J-Student Spotlight: Rachael Dickson, George Mason U., UWIRE 100

Rachael Dickson is an award-winning, professionally-trained harpist.  Over the years, she has even played “rock harp” in a few bars, which immediately makes her cooler than you.  The  rising senior at George Mason University is also a self-described “21-year-old reporter kicking it new-school online with thoughts, musings, articles, videos, and photos.” 

Her online awesomeness extended this past year to Connect2Mason, a student-run online outlet that breaks down all-things GMU through a smorgasbord of Journalism 3.0 styles and tools.  According to one projo/admirer, Dickson’s writing for the site, and during separate internships, “excell[s] in everything from short deadline, event based reporting to multimedia features, and from movie reviews to political profiles.”

For her reporting wunderkind status, the rock harpist and history major (with minors in, you guessed it, electronic journalism and music) recently earned a place on the UWIRE 100, a listing of the best of the best of college media worldwide.  Today, the Dallas native also takes her rightful place in the CMM Student Journalist Spotlight.

Rachael Dickson, Connect2Mason.com writer at George Mason University.

Rachael Dickson, writer, Connect2Mason.com

Write a six-word memoir of your student journalism experiences.

Bring it on; Perseverance pays off.

What is the best piece of journalism advice you’ve ever received or given?

I read in a book that you should always carry a pencil with you in case it rains.  Sure enough, when it rained like crazy at an Obama/Biden rally about a month later, I was still able to take notes.  It was a bit more difficult taking pictures through a plastic bag though. . .

Memorable behind-the-scenes production moment.

I just recently participated in a fun photo shoot where I pretended to interview these two flamingos named Splosh and Pecks (for Victoria “Posh” and David “Becks” Beckham).  I had to climb out to a center island in their little creek, throw food to them, and make weird clucking sounds so they would look my way.  It was pretty amusing.

What first sparked your passion for journalism?

Really out of curiosity, I took a journalism class at my high school.  My very first story looked at the dispute between the marching band and the neighbors across the street who kept calling the cops on them.  I went door to door talking to neighbors about how they felt.  The story ended up getting published on the front page of the high school newspaper.  From that day, I was hooked.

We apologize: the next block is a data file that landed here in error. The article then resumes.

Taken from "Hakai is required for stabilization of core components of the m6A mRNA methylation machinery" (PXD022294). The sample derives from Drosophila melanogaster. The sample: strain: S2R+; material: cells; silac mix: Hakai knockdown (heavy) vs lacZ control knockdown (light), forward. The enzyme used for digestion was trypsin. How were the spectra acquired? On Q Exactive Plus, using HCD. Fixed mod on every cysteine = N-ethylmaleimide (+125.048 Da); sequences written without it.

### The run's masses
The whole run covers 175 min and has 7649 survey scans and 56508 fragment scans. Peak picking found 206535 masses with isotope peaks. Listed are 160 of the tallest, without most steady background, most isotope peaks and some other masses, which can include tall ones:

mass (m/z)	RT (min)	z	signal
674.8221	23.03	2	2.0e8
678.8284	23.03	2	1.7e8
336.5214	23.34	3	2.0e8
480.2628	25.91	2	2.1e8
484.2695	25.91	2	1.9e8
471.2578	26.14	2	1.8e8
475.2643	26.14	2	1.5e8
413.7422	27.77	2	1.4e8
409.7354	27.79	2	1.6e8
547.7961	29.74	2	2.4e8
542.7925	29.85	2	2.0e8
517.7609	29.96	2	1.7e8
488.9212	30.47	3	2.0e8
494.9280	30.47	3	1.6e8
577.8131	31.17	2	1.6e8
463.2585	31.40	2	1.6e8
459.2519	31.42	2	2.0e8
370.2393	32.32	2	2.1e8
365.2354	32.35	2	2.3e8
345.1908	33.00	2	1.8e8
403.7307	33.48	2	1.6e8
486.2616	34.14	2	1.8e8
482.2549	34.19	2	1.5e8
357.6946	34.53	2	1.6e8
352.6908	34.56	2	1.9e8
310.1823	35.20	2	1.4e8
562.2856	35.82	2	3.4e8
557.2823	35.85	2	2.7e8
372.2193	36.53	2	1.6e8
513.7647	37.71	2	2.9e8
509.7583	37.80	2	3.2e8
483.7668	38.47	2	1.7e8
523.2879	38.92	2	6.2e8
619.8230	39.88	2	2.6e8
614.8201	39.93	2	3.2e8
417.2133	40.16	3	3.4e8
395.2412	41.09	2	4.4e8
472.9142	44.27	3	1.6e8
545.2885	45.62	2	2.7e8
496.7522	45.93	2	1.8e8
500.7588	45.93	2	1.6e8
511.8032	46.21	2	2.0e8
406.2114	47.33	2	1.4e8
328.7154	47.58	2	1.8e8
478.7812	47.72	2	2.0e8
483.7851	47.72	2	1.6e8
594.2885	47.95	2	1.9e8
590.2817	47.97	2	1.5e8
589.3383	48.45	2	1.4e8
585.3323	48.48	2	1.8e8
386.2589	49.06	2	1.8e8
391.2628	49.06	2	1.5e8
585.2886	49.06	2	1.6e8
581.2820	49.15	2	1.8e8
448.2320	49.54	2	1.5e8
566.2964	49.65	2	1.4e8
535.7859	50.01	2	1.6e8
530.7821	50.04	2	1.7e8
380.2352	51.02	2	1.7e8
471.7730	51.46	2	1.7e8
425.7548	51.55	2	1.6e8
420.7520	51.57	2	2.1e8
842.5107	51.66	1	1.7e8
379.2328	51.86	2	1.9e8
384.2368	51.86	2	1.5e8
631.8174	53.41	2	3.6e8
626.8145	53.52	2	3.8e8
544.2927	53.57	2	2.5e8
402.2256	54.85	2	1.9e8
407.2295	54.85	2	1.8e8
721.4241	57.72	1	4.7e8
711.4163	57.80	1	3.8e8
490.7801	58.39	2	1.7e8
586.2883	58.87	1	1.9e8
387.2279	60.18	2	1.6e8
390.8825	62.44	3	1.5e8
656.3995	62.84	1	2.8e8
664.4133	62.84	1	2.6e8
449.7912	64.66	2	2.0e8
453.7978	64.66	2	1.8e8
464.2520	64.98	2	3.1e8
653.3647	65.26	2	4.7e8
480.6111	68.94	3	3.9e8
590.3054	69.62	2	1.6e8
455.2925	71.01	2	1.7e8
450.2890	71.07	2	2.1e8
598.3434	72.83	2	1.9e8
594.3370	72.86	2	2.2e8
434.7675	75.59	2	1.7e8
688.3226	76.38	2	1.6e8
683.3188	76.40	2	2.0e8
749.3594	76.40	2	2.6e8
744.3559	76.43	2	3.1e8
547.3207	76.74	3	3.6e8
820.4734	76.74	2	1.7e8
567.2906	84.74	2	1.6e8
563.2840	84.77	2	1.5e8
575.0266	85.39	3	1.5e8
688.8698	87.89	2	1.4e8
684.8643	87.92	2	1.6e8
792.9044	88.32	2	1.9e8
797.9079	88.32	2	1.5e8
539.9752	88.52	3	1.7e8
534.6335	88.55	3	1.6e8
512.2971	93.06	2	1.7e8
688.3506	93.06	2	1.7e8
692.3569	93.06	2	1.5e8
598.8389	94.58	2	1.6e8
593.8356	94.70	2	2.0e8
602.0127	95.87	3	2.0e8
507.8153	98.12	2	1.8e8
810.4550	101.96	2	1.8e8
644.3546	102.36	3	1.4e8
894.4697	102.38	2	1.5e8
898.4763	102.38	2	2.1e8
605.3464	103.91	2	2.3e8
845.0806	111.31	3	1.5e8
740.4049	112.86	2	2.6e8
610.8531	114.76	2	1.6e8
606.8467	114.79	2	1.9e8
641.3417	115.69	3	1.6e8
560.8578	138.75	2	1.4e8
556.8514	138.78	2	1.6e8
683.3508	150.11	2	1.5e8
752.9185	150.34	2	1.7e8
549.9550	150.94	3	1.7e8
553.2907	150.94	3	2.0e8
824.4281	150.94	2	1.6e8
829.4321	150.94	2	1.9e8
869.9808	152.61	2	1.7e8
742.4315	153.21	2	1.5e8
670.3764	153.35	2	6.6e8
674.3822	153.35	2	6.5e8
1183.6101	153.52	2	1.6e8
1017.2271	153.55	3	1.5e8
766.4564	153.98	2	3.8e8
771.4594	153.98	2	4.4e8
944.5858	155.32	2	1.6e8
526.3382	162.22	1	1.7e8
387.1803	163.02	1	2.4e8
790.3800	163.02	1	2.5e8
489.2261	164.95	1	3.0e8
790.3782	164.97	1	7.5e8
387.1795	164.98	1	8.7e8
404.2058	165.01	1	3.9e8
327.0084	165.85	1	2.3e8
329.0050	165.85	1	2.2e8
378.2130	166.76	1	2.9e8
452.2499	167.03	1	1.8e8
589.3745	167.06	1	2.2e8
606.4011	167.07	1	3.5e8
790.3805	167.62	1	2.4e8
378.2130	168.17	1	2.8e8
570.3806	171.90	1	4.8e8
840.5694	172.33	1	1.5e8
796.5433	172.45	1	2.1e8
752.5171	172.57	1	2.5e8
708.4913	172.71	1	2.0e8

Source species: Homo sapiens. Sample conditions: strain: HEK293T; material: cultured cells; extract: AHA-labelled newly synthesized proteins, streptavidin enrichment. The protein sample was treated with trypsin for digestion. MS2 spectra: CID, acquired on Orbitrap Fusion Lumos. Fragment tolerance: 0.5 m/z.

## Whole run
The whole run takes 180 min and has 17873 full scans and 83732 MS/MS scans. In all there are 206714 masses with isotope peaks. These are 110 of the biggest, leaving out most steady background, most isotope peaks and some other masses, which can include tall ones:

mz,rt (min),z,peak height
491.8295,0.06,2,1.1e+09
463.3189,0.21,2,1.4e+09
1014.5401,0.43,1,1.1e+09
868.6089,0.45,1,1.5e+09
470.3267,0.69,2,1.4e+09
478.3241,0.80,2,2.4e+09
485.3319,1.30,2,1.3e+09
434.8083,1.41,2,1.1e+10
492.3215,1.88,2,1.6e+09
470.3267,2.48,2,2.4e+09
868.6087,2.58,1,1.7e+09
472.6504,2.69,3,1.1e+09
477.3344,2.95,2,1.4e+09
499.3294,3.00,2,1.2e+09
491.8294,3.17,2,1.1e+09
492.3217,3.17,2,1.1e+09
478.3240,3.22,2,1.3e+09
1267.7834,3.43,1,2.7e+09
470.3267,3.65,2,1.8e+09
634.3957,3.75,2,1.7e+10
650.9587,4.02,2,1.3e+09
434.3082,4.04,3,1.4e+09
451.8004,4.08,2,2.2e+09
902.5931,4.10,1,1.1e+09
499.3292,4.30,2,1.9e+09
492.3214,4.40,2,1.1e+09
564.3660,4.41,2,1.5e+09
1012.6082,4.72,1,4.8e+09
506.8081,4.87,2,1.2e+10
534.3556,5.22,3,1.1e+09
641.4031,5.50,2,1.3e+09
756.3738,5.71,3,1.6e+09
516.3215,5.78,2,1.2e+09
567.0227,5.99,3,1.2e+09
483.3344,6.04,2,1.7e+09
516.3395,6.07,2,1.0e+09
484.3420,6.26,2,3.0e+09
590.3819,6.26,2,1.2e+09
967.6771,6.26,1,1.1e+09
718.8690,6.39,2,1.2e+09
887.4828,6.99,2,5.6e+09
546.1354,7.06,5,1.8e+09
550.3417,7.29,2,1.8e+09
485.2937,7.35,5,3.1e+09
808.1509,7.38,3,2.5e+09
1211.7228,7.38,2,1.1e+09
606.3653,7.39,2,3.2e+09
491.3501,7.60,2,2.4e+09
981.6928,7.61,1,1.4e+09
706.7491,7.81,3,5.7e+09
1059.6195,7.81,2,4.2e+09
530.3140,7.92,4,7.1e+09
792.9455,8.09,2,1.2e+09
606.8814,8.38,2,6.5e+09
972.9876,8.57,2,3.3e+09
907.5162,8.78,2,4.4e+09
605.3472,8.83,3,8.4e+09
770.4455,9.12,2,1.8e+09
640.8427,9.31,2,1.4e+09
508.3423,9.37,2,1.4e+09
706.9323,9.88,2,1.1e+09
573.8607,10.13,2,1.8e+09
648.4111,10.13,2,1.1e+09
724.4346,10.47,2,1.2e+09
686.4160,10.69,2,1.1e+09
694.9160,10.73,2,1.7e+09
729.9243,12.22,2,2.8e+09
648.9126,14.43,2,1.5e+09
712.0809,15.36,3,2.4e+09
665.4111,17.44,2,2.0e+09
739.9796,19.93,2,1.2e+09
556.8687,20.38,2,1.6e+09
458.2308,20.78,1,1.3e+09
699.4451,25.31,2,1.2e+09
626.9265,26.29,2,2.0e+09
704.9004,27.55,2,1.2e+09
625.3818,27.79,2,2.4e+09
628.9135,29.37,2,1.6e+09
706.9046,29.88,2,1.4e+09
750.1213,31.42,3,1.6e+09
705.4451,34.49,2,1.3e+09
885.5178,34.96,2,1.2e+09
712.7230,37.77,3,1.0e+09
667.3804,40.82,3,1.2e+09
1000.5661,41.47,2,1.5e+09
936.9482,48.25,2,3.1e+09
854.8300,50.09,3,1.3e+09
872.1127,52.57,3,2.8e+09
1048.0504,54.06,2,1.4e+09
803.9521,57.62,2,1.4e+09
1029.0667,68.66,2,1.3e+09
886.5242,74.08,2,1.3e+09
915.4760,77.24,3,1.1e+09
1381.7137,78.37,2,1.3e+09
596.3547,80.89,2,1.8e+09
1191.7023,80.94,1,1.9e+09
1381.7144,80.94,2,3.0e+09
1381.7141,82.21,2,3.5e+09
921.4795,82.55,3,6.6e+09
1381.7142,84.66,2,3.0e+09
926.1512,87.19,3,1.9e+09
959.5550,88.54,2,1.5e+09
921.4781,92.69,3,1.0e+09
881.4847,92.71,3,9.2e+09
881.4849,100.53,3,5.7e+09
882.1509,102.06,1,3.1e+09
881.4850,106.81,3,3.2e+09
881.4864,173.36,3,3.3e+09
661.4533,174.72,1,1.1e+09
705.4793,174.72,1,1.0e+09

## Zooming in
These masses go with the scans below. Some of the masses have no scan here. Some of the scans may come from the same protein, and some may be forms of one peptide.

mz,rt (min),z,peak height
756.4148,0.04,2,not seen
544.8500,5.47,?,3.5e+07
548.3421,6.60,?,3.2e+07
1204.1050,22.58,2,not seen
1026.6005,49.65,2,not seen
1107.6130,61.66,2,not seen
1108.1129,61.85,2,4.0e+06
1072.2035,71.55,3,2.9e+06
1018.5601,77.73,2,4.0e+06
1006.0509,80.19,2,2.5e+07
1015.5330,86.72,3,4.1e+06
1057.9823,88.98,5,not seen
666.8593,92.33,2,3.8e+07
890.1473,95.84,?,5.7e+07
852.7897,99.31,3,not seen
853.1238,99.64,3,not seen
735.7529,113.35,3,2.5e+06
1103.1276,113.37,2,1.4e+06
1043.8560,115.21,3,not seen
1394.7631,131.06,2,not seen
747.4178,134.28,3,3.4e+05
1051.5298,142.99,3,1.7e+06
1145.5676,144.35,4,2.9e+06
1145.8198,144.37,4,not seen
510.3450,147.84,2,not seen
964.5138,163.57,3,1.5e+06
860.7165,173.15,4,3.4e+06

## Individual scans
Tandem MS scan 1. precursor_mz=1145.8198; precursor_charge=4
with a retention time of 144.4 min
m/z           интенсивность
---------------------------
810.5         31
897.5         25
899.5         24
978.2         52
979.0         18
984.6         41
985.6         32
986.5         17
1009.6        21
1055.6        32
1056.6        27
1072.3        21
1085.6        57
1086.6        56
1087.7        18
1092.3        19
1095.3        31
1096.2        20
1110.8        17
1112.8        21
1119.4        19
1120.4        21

What are your predictions for the future of college journalism?

I believe college journalism will continue in one form or another for the next couple of decades at least.  We’re in the midst of the information age.  There’s always going to be a demand for localized news on student campuses.  I personally believe the printed newspaper will exist for a while longer on college campuses, where it can be easier to pick up a paper than reach a computer sometimes.  However, I think the demand for new multimedia will push student media organizations to innovate and develop new, exciting ways of conveying information to their readers.

What is one question we should all be asking much more often about the current state or future of journalism?

While it is important to get news out there very quickly, especially in this Internet-based time, I think a lot of times reporters work so hard to snap out stories that they forget to really check that their stories are accurate and as unbiased as possible.  Incidents such as these have destroyed the reputations of journalists once it came out that they hadn’t done their legwork in checking the claims.  It’s really important to just step back for a second, take a breath, and ask yourself before publishing something: Am I sure this story is accurate?  Have I talked to all the relevant people to this story?  It sounds like such a little thing, but it’s huge.

You wake up in ten years. Where are you and what are you doing?

In ten years, I hope to wake up somewhere in Asia or Africa, reporting from abroad and writing a book on free speech and media issues in that location.  (I plan to study First Amendment and media law between now and then.)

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